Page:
Pakuranga United Rugby GM to leave the club

Pakuranga United Rugby Club general manager Stephen Hackett has been at the club for a decade. Times photo Wayne Martin.

Pakuranga United Rugby Club general manager Stephen Hackett has been at the club for a decade. Times photo Wayne Martin.

It was as busy as a hotel foyer in the reception area when I popped in to talk to Pakuranga United Rugby Club general manager Stephen Hackett.

The club was preparing for several activities at the weekend and there were people coming and going.

As we settled down for our chat at Hackett’s desk, it became obvious the busy environment wasn’t going to work.

“I know where we can go,” says Hackett.

I followed his 6’5” (195cm) frame down a couple of dimly-lit corridors to a door which Hackett unlocked. We were in the PURC Premiers changing rooms.

After a decade as GM, Hackett, 50, is leaving the club for a lifestyle change. He is following his wife Belinda to Taupo where she now works (she got a transfer).

“My mum lives there and my wife’s mum lives there. I got the opportunity to buy a business which is back in my old trade of property maintenance,” Hackett said.

“I used to play for a club down there but I’ve given Belinda a promise that I’ll steer clear of it for five years but I’m not very good about keeping promises like that.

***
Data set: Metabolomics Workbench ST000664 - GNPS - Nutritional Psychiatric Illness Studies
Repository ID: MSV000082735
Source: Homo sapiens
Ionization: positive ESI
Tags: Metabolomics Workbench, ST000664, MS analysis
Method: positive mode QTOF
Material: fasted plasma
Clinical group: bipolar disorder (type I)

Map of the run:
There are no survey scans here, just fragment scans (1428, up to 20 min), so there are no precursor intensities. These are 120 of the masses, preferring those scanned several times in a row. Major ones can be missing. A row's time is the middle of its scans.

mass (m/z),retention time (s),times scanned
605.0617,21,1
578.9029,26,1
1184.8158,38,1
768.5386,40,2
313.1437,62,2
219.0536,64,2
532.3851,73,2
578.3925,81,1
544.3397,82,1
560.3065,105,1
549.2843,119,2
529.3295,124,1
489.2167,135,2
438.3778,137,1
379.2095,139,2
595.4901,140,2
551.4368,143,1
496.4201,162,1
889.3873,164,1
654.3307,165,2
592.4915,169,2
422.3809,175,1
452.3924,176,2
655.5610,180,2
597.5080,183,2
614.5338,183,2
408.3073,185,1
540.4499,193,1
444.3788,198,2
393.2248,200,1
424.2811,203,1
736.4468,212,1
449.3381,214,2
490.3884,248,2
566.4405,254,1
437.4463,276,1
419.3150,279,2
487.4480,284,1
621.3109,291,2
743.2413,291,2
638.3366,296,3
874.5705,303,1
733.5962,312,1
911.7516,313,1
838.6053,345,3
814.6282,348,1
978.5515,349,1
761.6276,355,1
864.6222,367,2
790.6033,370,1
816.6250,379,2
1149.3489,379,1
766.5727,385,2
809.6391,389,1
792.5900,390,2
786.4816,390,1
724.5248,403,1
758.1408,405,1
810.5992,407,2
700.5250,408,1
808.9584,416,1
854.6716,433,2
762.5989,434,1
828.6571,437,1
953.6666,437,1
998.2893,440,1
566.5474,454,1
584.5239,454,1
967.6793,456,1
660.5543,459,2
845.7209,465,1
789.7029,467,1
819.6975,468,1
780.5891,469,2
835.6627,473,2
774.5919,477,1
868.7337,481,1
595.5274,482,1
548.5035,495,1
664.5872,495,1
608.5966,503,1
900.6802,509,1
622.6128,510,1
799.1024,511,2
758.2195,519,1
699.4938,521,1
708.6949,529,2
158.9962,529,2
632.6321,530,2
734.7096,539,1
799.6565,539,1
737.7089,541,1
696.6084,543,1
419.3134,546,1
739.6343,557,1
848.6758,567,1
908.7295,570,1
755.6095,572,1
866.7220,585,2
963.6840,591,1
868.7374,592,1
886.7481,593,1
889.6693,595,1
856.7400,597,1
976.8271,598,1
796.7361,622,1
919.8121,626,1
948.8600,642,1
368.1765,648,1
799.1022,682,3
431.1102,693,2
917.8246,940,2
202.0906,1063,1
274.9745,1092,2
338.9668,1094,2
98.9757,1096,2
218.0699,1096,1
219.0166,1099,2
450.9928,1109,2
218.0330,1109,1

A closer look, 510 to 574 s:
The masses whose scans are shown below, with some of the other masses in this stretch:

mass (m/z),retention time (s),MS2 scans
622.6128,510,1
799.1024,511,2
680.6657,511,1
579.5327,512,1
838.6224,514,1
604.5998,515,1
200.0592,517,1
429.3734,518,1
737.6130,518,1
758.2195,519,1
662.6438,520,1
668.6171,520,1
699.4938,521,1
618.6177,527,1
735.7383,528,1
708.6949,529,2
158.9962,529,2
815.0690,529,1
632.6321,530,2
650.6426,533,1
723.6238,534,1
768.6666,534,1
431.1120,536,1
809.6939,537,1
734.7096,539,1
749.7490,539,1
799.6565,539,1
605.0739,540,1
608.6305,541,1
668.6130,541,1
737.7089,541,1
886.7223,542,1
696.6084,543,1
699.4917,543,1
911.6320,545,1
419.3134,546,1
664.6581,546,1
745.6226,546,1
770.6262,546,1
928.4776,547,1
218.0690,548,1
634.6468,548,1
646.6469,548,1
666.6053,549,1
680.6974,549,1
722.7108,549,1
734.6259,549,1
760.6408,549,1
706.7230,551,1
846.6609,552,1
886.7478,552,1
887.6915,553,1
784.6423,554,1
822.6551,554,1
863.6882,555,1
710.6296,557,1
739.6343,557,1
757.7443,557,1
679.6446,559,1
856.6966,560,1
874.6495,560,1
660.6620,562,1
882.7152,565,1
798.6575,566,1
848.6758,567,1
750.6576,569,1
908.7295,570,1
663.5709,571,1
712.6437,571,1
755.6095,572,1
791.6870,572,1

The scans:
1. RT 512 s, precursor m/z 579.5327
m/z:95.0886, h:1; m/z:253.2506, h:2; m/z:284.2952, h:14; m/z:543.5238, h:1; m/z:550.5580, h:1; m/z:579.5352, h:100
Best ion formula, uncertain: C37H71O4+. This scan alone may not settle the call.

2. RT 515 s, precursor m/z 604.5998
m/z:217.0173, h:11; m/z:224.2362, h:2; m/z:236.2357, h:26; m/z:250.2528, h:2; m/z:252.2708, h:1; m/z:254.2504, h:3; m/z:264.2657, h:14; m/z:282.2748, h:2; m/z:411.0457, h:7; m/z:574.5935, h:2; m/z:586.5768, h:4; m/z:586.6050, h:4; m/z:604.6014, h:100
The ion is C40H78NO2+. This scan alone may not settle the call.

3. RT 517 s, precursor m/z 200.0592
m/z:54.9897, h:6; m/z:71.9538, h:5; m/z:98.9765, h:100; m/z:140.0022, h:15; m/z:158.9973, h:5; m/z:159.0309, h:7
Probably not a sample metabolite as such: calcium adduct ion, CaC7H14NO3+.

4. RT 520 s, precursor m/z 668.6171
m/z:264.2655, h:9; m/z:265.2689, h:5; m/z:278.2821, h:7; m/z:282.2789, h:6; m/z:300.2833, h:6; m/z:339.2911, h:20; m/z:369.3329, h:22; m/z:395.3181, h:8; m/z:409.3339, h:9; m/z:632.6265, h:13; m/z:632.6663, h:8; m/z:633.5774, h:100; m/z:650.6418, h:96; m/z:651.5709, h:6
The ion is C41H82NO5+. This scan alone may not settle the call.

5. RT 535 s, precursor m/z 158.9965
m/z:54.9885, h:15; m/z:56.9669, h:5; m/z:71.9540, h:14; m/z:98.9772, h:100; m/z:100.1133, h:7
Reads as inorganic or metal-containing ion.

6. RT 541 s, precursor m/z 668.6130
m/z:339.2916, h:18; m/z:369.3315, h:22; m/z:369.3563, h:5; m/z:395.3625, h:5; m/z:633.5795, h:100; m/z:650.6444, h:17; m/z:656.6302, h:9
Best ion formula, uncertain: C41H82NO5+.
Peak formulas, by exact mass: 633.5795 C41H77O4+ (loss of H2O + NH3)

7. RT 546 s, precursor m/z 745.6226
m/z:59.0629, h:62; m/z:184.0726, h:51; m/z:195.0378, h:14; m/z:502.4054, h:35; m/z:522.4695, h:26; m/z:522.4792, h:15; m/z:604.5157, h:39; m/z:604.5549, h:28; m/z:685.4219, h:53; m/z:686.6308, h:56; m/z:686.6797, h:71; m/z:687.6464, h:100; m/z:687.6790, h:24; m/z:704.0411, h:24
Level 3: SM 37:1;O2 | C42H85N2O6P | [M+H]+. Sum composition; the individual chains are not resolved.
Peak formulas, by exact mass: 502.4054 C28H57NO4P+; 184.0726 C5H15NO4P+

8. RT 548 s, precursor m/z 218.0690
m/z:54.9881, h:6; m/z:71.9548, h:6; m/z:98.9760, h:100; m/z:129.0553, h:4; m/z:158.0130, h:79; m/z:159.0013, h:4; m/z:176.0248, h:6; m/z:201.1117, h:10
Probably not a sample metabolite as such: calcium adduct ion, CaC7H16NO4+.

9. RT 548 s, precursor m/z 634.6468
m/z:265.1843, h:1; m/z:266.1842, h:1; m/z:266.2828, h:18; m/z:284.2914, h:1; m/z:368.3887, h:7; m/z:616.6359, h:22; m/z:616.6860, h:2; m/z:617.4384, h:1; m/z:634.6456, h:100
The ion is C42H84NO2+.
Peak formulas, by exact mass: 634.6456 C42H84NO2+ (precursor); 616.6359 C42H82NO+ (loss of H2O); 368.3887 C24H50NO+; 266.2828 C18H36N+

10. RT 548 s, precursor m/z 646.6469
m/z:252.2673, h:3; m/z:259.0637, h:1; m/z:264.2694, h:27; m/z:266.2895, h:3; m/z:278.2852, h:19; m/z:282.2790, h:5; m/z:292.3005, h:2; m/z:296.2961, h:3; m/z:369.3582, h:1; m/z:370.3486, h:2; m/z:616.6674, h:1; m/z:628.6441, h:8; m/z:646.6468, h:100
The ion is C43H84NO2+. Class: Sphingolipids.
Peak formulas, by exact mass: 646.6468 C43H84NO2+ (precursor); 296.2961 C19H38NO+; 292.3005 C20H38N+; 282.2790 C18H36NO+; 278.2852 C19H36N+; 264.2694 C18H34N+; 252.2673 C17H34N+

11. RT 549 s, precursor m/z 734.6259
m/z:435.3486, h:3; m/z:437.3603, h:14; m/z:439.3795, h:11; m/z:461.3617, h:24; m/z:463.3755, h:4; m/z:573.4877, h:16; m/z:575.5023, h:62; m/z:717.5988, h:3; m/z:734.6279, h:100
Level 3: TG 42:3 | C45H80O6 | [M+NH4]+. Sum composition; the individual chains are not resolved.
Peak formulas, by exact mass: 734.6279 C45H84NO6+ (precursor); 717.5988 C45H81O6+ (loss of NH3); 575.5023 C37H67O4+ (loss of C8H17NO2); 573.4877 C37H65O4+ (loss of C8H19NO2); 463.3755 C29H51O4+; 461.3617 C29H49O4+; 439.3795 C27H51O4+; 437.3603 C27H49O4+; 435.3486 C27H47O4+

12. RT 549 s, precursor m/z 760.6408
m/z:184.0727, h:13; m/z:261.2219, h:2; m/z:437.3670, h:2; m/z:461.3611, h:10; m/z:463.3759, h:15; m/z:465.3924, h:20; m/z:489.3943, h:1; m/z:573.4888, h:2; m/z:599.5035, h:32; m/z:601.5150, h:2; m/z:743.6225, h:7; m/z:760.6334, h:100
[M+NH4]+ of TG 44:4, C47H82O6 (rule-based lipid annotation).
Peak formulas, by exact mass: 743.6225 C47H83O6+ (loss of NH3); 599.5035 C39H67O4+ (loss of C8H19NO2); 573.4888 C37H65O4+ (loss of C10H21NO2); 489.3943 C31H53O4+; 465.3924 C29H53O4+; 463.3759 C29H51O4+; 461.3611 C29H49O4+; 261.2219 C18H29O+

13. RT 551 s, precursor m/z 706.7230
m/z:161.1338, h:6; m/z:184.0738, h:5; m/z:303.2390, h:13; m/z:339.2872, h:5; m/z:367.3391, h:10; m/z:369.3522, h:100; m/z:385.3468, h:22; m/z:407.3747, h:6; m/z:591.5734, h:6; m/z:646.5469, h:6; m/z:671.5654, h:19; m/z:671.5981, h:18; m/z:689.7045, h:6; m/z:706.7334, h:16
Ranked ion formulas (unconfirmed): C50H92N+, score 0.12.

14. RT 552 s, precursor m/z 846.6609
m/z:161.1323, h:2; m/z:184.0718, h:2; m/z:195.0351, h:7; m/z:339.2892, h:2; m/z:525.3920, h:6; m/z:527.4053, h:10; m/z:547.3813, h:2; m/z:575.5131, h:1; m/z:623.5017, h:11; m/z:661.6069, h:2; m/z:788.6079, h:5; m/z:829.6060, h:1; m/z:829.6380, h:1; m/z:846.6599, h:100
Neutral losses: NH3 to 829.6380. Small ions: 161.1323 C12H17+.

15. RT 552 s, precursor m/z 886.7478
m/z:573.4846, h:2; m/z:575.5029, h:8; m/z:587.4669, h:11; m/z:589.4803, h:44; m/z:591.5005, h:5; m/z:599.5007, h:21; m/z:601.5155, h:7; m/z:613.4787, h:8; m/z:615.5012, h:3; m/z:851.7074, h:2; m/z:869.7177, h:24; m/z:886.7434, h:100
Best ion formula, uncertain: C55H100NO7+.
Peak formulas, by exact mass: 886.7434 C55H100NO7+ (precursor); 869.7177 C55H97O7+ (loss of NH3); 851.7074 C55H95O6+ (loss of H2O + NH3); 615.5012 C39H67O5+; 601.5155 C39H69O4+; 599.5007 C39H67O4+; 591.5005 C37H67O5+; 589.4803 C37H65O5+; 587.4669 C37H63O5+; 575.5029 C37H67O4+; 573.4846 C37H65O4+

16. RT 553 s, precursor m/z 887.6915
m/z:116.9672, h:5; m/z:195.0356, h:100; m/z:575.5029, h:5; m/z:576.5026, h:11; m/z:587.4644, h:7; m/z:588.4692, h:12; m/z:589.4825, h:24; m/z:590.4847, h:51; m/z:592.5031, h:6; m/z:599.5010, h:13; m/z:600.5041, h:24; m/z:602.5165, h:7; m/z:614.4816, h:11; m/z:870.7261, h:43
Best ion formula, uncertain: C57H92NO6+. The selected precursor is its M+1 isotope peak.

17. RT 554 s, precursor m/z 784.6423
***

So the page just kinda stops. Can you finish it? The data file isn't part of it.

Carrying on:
“Our daughter Stevie (25) has already relocated down there. Our son Carter (21) will be staying here. Probably, the club is going to get the best of the Hackett’s for the next few years [he’s in the club’s premier squad this year].

“My wife’s already living there. The house is sold, so it’s final. My last day here is going to be November 6 and my last official event will be the Friday Nighters which are a good old bunch of club members. We have a draw, a good chat and a few beers on a Friday night.”

Hackett came to the Pakuranga club in 2010 from the Akarana Golf Club where he was general manager and course superintendent for 15 years.

He was part of the change of structure at Pakuranga. Team numbers are about the same today but the club has grown its sports and since included netball and grown the touch module.

“We now have 3000 people and families linked with us,” said Hackett.

“The highlight for me is that you work for a place that wants to be connected to the community and work in an environment that you become part of your community and then the work doesn’t become work, it becomes a part of your life.

“I lived close to the club. It’s all-consuming and now it’s time for us to take a step back from that and live a bit of our lives the way we want to.

PURC general manager Stephen Hackett. Photo Wayne Martin